Thursday update: 1st Corn beef & Cabbage 'full on dinner' was awesome! Wow Richard Frank, you out did yourself on this one!!! The Charleston crew, Darlene, Rich and I all sat down for a huge dinner and no one really wanted to go back to work.
Today: 2 trips to Dexter Lumber for insulation today, a couple trips to Tillson True Value. The crew put insulation up on the 1st floor and Contractor J. Wilbur was going right behind them hanging drywall!!! Kitchen area is going fast. With only 2 crew members & supervisor Rob and Jonathan they have gotten so much done today!
The crew also cleaned off the deck of ice and tried to de-ice the sidewalk. I enjoy working with the Charleston crew very much, as do other DRDC board members.
For those of you who don't know, Charleston Correctional Facility is a minimum security prison and they provide free labor to many non-profit organizations and municipalities in Central Maine. The crew members come with a supervisor and range from 1 or 2 to a crew, to up to 5 (as we have had) or big jobs even 2 crews.
Since we started our project just over 2 1/2 years ago, the Charleston crews have volunteered hundreds of hours helping us to create our store. They started when the old building needed heavy duty gutting on all 3 floors and 2 crews came and I was there long enough to get them started and then left.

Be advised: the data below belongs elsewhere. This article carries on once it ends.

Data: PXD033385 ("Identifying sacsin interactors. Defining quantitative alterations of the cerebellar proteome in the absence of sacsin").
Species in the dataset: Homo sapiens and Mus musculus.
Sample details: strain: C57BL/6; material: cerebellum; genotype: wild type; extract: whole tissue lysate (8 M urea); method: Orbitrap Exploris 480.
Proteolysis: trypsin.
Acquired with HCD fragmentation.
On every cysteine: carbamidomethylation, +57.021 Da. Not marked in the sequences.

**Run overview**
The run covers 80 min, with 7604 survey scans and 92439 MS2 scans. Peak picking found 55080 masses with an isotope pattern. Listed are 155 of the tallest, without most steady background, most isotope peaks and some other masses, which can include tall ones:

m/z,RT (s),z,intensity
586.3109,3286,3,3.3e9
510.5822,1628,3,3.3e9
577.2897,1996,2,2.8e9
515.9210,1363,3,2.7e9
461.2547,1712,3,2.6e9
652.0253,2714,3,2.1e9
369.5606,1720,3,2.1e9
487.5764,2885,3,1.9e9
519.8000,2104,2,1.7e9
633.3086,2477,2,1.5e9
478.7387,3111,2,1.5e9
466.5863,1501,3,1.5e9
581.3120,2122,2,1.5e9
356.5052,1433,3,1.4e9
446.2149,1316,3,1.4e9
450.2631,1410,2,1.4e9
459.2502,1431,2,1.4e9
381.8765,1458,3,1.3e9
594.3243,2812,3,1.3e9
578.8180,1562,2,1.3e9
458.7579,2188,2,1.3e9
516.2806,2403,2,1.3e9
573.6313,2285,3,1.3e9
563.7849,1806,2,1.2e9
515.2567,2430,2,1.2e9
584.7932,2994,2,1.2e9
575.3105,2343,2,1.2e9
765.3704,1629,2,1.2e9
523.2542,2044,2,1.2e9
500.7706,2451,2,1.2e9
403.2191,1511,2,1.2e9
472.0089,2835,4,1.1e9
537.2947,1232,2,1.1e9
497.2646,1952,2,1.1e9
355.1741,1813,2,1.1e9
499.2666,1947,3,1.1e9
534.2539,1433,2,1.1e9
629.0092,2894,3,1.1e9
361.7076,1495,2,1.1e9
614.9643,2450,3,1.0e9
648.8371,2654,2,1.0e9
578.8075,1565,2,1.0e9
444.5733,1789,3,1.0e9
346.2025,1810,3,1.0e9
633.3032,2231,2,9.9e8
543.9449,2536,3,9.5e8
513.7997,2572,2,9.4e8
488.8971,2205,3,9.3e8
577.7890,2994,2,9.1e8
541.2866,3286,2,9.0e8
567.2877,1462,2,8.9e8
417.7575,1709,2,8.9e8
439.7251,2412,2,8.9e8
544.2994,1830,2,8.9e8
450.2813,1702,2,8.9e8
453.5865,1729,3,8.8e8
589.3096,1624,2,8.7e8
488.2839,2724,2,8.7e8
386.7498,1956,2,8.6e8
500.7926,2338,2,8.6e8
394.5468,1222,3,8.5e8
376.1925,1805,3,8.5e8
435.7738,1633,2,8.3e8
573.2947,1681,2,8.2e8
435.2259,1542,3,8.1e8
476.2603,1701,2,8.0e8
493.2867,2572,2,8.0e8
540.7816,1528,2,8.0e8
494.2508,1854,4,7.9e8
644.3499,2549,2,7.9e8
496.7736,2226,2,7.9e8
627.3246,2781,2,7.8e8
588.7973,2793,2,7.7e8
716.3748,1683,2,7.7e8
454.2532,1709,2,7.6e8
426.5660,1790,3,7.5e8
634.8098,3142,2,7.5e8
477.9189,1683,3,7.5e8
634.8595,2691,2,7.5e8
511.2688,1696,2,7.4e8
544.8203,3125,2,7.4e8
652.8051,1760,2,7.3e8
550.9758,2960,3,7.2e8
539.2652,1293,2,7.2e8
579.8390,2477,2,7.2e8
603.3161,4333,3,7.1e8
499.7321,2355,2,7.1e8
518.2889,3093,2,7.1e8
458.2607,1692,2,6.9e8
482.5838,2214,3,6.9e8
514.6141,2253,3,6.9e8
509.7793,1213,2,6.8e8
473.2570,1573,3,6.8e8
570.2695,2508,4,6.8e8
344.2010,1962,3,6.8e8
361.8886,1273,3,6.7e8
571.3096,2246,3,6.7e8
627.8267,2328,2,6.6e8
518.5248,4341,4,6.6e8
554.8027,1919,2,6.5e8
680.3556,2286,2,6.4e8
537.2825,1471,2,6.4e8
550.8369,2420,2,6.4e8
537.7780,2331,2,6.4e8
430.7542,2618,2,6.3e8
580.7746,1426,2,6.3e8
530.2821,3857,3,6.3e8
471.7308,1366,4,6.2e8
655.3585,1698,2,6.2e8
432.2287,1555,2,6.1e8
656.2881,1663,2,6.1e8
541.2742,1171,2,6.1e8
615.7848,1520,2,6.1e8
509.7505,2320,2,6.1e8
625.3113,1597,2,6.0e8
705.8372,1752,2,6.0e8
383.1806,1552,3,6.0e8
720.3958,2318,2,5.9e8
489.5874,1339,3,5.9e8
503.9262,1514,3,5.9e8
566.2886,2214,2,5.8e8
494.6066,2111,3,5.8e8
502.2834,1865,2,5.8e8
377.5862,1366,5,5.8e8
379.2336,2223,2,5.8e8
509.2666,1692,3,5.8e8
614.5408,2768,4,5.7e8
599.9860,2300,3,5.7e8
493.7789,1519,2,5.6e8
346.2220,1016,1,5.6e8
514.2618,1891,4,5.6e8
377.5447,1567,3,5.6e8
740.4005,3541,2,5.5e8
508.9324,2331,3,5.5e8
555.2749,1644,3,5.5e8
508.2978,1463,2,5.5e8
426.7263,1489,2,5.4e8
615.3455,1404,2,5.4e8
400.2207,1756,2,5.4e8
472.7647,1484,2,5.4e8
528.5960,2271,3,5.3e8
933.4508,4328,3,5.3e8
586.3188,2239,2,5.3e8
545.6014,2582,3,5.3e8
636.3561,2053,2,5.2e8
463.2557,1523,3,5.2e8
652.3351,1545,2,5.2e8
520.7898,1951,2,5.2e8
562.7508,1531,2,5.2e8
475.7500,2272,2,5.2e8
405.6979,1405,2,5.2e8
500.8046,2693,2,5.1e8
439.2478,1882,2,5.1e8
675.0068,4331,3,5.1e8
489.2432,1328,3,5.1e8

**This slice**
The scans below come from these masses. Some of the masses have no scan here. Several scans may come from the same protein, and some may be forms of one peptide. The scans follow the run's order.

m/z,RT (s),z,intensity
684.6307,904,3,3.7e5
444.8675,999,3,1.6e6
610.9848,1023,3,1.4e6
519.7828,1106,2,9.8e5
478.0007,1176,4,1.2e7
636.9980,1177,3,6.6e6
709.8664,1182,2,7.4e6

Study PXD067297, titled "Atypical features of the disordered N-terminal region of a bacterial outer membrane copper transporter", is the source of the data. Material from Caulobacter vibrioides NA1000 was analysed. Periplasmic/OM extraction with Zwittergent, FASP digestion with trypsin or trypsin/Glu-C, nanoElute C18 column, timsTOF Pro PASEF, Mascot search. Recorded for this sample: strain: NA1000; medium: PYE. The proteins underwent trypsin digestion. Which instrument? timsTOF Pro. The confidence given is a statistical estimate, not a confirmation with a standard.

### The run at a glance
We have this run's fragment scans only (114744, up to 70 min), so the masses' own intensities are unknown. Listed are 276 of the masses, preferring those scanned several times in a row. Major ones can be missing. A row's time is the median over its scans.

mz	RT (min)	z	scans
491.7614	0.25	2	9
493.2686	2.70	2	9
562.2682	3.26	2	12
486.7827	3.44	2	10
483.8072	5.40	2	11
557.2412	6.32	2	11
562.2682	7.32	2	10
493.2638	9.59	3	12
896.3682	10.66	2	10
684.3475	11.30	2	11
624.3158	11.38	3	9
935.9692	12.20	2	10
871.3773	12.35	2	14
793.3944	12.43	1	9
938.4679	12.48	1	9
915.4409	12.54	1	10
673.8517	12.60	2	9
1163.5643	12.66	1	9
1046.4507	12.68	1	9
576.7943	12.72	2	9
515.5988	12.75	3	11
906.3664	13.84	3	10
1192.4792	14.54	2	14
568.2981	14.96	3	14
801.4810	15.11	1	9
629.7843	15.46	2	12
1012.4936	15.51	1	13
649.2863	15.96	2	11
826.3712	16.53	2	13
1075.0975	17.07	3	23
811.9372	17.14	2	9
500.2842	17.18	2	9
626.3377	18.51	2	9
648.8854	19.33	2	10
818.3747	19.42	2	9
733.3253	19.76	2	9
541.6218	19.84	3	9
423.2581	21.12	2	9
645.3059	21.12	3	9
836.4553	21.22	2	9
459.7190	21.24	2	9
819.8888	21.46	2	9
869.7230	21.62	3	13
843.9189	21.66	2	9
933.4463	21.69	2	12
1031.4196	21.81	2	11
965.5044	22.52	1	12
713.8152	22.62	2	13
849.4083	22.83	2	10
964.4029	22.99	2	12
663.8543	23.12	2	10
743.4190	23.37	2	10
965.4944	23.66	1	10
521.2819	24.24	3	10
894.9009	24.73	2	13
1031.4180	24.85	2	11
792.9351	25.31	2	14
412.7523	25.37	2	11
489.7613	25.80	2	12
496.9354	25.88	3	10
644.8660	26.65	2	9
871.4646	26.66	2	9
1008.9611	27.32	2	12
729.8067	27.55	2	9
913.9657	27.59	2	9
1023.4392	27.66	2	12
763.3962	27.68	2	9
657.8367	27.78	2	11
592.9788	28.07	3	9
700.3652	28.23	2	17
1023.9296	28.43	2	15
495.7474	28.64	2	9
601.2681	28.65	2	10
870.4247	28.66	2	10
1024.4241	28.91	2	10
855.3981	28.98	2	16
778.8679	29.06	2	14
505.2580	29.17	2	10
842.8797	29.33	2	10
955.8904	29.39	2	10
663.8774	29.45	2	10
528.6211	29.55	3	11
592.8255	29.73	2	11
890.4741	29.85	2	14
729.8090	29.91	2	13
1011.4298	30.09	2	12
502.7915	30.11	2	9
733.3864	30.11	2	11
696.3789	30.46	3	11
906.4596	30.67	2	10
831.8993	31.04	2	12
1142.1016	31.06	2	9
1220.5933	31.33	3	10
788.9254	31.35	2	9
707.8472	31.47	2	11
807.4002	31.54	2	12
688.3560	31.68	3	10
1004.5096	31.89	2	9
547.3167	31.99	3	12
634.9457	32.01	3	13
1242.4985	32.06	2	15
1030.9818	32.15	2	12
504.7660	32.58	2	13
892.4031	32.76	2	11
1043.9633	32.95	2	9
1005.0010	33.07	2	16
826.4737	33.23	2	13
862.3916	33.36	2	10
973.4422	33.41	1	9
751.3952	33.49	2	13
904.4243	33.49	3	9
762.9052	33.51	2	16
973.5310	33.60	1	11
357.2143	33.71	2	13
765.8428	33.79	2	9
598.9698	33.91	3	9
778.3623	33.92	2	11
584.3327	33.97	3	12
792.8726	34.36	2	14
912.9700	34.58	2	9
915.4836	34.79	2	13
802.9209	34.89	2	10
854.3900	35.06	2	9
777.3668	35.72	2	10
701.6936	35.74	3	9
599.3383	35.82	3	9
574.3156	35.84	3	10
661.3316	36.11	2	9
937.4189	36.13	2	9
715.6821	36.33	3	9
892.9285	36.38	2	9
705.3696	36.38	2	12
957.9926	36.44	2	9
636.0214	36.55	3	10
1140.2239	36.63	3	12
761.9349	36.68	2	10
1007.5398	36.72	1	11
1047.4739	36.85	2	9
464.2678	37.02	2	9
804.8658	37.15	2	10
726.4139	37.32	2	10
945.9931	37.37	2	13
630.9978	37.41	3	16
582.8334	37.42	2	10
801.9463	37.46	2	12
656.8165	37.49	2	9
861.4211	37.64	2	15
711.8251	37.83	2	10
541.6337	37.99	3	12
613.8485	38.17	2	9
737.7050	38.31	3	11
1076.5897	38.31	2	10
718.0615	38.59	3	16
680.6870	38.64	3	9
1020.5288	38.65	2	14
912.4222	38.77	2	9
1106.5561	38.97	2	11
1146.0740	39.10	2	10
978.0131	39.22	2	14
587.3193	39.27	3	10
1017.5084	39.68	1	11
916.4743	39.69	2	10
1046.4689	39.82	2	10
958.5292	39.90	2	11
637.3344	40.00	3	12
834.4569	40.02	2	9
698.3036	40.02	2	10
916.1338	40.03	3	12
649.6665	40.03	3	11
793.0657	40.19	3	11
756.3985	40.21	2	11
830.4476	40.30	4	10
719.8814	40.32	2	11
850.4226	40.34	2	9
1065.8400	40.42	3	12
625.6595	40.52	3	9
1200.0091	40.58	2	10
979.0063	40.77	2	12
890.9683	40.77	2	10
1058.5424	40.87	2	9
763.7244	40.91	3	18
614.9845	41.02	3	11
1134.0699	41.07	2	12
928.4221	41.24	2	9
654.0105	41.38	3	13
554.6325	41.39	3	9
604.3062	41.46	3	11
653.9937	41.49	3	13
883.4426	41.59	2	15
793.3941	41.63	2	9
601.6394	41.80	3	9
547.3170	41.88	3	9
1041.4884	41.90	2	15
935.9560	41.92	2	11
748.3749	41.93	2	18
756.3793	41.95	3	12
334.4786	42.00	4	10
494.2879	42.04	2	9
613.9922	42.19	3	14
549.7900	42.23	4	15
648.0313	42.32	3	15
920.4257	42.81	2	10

Last winter a crew of an average of 4 plus supervisor came to tear out layers of the floor on the 2nd story and then laid subfloor and then a beautiful hardwood floor using both new wood donated by a farmer Brown and recycled flooring from the building. From then on, I have worked along with them personally and have enjoyed earning trust & respect for one another and become a sorta mother figure for some of the younger guys. They tell me their stories, in their own time, and say how stupid it was and in some cases I have even said “yup, that was stupid”! … and we laugh in a knowing way.
This week, (a new crew) came and have been insulating, helping with dry wall and tomorrow a lot of different tasks and already they want to bring their families back when the store is open. We, DRDC & I are very grateful for all they help that they give, but also for the respect we give one another and getting to know their stories and how they feel good about 'giving back' by working in the community and helping nonprofits. I enjoy each day working with these men and knowing that we all are helping one another, and HOPEFULLY it will be a turning point in their lives. But we must remember when judging and not knowing the whole story, "there but for the grace of God, go I".
Sorry I went on, but I felt it was worth mentioning….